Welcome to Simonburn

This timeless village of sash-windowed stone cottages lies midway between Hexham and Bellingham. It has a picturesque village green and the surrounding houses were used as location for TV mini-series of the Catherine Cookson novels.

Although St Mungo’s Church dates back to Saxon times the current building is 13th century. The Village Shop and Tearooms are open all year.

At the south-west corner of the green your attention is immediately arrested by a massive stone lych-gate piercing the moss-grown churchyard wall.  It was erected in the 19th century in memory of Lancelot JH Allgood of Nunwick, and reputed to be one of the best in the county; it is a Grade II Listed Building.  At its side is a much older mounting-block, and along the wall is a charming row of white phlox and other country flowers.

It had once an old Castle dating back to 1136 but all that is left is a small mound in the ground. Nearby is Nunwick Hall which is a privately owned 18th-century Grade II* listed building.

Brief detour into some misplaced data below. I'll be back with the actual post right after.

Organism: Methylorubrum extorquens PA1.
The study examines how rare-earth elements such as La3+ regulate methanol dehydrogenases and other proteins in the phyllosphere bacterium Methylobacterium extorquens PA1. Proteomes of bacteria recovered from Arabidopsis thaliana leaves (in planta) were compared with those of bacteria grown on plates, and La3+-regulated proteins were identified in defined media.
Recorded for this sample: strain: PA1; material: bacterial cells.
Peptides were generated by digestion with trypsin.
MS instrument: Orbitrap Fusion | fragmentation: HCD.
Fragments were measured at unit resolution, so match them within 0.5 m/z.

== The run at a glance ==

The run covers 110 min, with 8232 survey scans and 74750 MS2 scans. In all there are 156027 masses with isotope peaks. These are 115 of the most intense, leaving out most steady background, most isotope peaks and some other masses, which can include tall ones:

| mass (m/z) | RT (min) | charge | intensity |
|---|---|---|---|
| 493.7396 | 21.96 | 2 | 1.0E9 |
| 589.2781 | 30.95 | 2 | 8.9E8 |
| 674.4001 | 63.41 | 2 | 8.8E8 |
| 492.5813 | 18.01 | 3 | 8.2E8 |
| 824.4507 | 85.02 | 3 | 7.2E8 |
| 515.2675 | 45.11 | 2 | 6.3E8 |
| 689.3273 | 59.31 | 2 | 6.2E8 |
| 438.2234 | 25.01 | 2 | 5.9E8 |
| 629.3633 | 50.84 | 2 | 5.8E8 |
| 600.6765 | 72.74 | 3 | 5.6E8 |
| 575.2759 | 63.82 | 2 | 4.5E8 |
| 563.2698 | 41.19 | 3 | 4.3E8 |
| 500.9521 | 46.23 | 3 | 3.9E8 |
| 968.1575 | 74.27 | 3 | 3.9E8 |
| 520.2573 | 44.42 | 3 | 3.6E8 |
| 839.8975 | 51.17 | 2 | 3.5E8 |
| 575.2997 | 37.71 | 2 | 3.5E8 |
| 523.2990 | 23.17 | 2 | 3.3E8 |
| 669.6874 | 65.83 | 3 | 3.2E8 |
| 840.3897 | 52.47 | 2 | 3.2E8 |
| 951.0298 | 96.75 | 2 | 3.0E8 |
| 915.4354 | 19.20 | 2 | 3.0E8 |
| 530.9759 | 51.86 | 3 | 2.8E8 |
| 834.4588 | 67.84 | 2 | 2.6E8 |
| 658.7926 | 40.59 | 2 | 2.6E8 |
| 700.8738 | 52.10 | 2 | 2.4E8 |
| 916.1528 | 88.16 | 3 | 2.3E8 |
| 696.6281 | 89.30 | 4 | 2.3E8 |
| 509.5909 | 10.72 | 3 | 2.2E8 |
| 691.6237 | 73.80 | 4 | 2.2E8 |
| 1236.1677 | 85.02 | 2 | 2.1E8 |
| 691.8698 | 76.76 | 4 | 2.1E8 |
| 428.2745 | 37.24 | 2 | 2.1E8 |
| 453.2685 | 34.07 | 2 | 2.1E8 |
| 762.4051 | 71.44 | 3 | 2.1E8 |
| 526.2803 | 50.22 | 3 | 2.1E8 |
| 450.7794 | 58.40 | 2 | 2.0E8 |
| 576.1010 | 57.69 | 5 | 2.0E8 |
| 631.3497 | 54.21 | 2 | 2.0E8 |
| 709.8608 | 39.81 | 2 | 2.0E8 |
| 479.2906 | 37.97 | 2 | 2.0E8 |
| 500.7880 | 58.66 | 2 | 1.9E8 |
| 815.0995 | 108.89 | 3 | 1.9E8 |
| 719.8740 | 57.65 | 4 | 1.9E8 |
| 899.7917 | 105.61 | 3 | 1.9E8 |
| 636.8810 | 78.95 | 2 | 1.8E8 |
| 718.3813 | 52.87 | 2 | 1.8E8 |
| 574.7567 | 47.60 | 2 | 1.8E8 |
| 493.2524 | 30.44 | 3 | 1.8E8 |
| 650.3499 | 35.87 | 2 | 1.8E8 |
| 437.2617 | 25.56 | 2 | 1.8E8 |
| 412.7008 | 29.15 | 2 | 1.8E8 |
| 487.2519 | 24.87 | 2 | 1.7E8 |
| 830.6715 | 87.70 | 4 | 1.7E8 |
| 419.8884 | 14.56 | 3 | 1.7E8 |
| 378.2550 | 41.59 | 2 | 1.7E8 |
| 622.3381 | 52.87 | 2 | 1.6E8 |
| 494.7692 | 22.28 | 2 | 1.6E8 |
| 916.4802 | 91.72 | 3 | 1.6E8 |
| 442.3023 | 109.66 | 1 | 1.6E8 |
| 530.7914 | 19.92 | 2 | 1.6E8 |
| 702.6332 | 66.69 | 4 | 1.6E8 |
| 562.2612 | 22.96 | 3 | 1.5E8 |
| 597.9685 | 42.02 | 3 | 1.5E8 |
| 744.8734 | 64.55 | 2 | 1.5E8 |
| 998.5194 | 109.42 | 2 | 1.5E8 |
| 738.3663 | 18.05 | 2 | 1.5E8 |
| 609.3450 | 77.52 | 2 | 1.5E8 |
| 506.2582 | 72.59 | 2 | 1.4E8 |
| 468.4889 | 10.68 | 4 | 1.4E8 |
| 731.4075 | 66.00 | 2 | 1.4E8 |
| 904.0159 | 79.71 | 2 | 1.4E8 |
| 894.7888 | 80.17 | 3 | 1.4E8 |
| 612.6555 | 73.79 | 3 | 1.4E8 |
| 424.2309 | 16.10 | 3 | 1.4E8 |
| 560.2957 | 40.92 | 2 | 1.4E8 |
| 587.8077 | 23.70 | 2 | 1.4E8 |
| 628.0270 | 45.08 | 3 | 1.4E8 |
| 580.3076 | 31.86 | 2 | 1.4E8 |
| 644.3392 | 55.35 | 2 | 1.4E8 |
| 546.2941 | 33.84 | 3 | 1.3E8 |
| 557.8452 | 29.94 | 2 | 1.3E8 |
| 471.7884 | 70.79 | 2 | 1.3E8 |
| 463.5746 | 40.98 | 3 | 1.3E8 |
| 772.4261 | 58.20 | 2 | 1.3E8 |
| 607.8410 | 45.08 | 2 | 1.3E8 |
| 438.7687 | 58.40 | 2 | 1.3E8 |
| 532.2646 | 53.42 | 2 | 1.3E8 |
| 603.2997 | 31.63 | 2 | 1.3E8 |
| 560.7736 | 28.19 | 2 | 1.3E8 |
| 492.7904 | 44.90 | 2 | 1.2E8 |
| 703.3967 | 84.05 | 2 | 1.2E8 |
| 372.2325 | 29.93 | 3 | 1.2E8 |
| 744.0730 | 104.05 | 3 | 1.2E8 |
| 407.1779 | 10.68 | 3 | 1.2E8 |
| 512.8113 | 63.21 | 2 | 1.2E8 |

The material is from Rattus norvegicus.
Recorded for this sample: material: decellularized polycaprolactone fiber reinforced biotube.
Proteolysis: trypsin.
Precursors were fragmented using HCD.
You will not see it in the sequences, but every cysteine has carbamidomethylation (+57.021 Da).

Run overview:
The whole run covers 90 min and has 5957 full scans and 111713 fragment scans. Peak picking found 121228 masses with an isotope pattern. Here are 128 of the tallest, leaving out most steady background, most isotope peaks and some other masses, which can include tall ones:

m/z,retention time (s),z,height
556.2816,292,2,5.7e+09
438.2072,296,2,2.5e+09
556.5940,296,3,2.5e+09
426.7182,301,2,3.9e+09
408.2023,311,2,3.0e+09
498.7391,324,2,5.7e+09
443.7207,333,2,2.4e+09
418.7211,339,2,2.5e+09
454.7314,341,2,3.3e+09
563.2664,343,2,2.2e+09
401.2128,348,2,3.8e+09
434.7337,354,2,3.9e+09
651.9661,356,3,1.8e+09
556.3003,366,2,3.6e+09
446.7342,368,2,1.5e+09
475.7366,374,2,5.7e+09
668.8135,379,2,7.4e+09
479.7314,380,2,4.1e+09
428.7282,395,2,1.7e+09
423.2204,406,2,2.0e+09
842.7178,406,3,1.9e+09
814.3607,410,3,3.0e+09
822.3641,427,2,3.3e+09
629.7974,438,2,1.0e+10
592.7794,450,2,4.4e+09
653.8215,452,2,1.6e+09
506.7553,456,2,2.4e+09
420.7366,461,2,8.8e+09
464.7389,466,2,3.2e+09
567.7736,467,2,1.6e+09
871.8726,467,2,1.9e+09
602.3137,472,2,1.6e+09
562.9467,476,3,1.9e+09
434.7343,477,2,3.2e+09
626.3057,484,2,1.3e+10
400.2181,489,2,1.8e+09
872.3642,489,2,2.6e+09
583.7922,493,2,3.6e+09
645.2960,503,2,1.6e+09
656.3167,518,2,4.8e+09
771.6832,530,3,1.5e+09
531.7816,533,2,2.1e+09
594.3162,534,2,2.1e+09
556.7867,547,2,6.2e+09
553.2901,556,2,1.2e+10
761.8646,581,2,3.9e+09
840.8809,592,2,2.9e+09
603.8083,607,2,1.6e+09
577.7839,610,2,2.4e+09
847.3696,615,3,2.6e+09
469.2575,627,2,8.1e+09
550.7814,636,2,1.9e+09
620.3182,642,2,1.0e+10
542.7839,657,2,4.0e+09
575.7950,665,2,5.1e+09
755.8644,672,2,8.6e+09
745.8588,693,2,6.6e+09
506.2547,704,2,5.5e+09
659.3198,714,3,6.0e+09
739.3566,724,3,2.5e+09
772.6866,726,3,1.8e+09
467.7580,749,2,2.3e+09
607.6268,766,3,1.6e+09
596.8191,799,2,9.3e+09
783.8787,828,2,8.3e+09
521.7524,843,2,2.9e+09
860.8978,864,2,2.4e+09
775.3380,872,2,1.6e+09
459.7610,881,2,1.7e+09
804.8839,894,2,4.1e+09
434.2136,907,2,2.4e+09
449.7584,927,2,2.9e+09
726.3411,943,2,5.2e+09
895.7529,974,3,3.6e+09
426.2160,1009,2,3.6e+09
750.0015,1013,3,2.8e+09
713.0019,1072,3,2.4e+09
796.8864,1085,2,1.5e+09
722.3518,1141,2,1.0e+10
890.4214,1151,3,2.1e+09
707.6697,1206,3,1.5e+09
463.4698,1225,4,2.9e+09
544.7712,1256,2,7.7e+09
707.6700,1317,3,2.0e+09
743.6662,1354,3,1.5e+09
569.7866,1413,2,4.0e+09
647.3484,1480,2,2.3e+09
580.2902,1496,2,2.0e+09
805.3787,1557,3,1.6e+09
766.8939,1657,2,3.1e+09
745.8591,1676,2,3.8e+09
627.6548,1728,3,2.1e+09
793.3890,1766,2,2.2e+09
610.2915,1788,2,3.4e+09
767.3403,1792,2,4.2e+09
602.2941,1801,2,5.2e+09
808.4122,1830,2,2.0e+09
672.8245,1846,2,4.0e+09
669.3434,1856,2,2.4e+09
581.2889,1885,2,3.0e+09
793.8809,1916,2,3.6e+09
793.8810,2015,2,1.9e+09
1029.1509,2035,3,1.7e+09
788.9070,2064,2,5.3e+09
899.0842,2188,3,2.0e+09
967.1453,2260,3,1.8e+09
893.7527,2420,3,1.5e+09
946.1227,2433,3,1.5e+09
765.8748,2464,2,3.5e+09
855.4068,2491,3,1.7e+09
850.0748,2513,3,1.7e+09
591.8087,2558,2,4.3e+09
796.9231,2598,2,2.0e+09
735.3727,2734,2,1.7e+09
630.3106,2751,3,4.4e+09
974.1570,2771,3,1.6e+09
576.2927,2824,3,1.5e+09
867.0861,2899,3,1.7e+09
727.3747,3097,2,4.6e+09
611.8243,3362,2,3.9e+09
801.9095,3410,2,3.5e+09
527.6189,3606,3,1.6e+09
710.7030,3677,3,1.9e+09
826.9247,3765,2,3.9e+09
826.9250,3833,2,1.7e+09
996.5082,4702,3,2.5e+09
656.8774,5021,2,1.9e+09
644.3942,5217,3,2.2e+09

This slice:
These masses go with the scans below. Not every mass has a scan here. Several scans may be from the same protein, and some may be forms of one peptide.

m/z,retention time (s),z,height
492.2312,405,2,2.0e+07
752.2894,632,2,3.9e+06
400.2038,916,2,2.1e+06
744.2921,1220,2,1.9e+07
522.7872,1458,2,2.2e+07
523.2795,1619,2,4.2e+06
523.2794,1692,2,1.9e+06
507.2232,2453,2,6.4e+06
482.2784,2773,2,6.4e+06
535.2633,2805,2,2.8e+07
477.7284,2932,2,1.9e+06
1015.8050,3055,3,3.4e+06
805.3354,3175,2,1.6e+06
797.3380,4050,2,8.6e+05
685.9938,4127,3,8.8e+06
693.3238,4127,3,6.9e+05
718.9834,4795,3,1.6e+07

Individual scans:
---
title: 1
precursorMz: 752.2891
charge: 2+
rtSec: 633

Simonburn Parish Council was first formed in 1894 by an Act of Parliament, and The Act granted the newly created civil parish councils the specific power to appoint a “Clerk of the Council”.  Parish council roles were strengthened under the 1972 Local Government Act and the functions of parish, community and town councils have increased immeasurably since. Simonburn Parish Council has six councillors who are elected for a 4-year term.

There are at least four Council Meetings per annum, usually on the second Wednesday in the months of March, May, September and December.  The Annual Meeting of the Parish is held in May and follows the Annual Meeting of the Parish.

Today Simonburn has a population of 192 living in 84 households.